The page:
And Jephthah vowed a vow unto the LORD, and said, If thou shalt without fail deliver the children of Ammon into mine hands,
Then it shall be, that whatsoever comth forth of the doors of my house to meet me, when I return in peace from the children of Ammon, shall surely be the LORD's, and I will offer it up for a burnt offering.
So Jephthah passed over unto the children of Ammon to fight against them; and the LORD delivered them into his hands.
And he smote them from Aroer, even till thou come to Minnith, even twenty cities, and unto the plain of vineyards, with a very great slaughter. Thus the children of Ammon were subdued before the children of Israel.
And Jephthah came to Mizpeh unto his house, and, behold, his daughter came out to meet him with timbrels and with dances: and she was his only child; beside her had neither son nor daughter.
And it came to pass, when he saw her, that he rent his clohtes, and said, Alas, my daughter! thou has brought me very low, and thou art one of them that trouble me: for I have opened my mouth unto the LORD, and I cannot go back.
And she said unto him, My father, if thou has opened thy mouth unto the LORD, do to me according to that which hath proceeded out of thy mouth; forasmuch as the LORD hath taken vengeance for thee of thine enemies, even of the children of Ammon.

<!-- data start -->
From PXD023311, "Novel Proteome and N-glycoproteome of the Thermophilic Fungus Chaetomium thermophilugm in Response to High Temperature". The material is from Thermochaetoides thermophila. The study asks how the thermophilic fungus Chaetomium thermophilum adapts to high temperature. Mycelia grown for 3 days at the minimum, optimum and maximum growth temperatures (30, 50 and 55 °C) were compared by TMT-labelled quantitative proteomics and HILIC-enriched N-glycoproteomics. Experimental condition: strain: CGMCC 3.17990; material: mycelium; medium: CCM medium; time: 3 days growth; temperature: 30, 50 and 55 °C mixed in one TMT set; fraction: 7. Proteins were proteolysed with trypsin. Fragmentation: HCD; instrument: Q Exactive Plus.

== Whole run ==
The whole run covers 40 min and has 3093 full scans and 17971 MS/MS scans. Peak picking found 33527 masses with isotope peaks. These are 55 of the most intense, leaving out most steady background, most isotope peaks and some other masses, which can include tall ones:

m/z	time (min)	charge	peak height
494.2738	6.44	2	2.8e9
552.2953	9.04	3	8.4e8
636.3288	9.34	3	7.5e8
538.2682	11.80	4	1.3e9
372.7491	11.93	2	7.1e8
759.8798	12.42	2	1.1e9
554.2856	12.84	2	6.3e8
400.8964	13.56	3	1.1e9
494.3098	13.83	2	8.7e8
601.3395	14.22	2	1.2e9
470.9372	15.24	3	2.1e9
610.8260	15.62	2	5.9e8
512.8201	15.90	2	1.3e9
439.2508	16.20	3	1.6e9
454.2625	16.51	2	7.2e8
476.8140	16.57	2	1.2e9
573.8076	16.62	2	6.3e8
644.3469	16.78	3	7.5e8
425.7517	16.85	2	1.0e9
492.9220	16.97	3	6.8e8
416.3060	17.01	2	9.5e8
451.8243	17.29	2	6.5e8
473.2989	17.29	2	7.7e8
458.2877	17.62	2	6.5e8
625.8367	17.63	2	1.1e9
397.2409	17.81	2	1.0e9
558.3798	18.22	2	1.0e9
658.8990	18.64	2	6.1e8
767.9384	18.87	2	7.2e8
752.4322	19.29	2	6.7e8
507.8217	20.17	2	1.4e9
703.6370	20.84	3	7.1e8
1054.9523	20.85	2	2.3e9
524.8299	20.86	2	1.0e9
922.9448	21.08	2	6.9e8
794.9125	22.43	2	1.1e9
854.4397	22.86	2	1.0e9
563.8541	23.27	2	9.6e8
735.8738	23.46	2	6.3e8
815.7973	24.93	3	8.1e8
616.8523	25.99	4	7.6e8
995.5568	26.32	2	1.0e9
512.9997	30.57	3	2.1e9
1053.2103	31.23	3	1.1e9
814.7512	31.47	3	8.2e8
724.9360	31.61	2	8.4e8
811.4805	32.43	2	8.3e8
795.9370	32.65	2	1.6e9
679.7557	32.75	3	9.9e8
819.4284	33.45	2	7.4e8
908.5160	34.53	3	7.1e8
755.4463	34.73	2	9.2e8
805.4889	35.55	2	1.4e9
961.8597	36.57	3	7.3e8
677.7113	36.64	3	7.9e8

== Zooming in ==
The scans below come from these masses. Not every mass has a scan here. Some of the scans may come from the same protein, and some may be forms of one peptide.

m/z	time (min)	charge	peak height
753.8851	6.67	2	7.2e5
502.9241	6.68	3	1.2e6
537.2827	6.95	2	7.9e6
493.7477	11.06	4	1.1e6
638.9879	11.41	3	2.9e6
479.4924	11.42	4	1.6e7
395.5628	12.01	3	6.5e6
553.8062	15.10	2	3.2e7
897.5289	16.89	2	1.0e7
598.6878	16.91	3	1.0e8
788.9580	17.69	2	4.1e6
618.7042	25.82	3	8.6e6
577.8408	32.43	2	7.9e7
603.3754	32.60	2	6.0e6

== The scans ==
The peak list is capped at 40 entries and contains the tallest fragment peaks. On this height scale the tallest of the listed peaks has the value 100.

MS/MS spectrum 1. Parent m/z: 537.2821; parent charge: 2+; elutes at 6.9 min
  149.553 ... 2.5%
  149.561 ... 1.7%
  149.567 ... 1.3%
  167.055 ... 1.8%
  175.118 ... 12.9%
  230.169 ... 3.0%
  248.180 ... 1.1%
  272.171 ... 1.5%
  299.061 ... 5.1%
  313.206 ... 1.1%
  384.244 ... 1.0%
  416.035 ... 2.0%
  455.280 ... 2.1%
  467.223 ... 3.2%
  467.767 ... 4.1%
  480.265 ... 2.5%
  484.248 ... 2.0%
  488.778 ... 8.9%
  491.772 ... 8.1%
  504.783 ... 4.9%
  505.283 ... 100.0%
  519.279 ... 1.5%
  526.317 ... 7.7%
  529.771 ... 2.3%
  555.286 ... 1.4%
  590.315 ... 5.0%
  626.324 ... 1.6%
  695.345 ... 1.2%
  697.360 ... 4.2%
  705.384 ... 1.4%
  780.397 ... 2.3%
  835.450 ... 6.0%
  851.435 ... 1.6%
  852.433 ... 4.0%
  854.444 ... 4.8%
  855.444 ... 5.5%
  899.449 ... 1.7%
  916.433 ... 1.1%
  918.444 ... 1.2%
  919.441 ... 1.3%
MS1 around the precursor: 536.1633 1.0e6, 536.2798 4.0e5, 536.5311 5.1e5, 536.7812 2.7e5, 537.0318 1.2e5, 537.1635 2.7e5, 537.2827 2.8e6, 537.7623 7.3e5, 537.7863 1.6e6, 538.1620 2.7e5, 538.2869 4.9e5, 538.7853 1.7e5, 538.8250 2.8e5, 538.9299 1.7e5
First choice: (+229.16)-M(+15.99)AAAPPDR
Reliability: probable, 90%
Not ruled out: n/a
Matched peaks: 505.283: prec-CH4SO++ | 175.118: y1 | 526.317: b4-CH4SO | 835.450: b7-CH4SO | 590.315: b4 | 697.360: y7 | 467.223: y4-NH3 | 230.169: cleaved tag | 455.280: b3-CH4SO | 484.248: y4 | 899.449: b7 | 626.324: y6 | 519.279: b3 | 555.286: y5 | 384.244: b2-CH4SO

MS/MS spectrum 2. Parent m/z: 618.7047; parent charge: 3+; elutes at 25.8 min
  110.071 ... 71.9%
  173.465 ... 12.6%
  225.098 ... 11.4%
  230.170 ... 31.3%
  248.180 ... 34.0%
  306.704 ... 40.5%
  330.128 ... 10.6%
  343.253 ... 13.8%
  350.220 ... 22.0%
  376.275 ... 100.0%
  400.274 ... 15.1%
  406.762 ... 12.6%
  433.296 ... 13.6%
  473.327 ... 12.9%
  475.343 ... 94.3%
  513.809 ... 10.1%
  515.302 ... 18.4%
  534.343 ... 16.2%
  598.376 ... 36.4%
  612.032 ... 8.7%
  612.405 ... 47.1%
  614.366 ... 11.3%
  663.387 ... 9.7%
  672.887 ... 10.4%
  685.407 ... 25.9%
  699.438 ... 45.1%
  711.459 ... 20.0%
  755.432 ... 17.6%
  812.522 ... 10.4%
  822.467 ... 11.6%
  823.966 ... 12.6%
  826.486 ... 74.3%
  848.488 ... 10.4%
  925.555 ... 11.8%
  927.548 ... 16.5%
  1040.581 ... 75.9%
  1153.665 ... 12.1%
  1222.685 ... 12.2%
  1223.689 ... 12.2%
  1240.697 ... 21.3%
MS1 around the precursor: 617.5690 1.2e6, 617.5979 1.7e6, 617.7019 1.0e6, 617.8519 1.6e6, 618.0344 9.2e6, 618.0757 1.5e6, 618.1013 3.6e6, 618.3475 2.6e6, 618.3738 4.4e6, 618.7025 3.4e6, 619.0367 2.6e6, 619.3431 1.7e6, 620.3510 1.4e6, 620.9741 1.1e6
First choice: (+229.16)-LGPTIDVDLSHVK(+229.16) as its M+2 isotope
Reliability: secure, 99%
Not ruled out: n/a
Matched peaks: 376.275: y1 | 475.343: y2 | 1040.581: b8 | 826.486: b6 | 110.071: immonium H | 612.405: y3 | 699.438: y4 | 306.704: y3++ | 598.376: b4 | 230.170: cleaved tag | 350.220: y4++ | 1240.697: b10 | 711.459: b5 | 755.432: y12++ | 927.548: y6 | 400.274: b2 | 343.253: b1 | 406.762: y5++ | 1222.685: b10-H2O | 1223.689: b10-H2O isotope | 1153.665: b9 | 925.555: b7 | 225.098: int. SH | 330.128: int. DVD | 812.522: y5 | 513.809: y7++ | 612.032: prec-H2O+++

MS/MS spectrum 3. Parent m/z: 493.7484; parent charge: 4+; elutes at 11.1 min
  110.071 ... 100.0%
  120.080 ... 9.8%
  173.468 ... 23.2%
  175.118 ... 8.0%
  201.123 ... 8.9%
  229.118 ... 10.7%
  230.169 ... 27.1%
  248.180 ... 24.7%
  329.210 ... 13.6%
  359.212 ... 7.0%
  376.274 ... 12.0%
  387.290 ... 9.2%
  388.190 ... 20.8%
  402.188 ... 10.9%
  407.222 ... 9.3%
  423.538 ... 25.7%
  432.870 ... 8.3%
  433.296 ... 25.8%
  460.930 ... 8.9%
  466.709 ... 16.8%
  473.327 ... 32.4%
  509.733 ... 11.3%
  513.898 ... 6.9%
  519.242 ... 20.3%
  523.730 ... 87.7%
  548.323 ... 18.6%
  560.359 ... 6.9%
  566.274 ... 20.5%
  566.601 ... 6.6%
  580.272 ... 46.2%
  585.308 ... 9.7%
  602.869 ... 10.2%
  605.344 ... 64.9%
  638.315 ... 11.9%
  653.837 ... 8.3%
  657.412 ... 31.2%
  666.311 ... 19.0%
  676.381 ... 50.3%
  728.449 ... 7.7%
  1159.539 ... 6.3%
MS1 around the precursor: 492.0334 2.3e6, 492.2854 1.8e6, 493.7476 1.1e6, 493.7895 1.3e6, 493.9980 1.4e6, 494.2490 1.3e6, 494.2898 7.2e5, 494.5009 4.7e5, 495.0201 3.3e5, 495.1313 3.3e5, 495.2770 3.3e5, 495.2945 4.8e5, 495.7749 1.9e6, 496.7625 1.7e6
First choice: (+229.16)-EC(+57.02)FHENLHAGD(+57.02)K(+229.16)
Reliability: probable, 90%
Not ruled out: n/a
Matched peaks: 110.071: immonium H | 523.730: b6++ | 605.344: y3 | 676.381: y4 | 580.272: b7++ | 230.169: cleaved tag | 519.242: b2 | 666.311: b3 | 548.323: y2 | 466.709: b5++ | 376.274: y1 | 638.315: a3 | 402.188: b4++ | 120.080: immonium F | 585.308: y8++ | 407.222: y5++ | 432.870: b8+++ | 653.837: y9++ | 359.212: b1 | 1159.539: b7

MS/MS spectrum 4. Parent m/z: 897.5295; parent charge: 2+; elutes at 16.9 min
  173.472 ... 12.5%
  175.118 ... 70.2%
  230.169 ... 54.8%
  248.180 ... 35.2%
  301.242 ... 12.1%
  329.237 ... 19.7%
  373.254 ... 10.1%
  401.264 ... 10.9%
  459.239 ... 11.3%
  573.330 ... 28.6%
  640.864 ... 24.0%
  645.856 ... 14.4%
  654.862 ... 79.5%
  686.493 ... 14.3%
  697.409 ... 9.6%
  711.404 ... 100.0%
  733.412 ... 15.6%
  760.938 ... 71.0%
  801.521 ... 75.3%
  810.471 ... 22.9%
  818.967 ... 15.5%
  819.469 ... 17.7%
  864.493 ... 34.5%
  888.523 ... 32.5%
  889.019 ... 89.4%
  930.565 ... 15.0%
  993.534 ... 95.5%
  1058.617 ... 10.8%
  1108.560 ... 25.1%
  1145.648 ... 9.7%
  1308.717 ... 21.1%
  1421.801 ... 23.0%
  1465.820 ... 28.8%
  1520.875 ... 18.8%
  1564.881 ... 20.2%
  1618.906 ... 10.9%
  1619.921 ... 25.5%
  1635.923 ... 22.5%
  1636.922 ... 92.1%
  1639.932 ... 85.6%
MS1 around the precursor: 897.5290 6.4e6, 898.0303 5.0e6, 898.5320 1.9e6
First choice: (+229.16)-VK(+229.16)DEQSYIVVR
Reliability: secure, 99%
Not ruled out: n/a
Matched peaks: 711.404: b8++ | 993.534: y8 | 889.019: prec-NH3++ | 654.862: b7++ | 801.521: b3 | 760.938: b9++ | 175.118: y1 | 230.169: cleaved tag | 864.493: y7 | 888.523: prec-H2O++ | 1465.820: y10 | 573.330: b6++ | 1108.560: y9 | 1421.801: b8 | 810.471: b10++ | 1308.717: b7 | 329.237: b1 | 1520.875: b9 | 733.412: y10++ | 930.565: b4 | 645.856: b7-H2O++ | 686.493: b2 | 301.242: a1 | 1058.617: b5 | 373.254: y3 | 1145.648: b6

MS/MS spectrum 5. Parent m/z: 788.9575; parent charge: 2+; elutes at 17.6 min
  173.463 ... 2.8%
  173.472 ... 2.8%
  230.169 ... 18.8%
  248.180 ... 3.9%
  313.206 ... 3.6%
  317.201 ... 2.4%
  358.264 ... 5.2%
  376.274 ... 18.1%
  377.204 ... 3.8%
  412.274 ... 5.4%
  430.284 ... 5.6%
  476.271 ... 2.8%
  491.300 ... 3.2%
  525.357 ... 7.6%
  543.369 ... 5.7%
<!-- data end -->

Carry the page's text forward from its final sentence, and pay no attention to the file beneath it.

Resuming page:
And she said unto her father, Let this thing be done for me: let me alone two months, that I may go up and down upon the mountains, and bewail my virginity, I and my fellows.
And he said, Go. And he sent her away for two months: and she went with her companions, and bewailed her virginity upon the mountains.
And it came to pass at the end of two months, that she returned unto her father, who did with her according to his vow which he had vowed: and she knew no man. And it was a custom in Israel,
That the daughters of Israel went yearly to lament the daughter of Jephthah the Gileadite four days in a year.
And the men of Ephraim gathered themselves together, and went northward, and said unto Jephthah, Wherefore passedst thou over to fight against the children of Ammon, and didst not call us to go with thee? we will burn thine house upon thee with fire.
If this passage is understood to be describing the literal and historical actions of a literal and historical judge and war-chief of the ancient children of Israel, who swears a vow to sacrifice the first thing he sees upon returning home from battle and burn it as a burnt offering to the Almighty, it would surely seem to be a horrible episode and one that probably does not feature too often in sermons.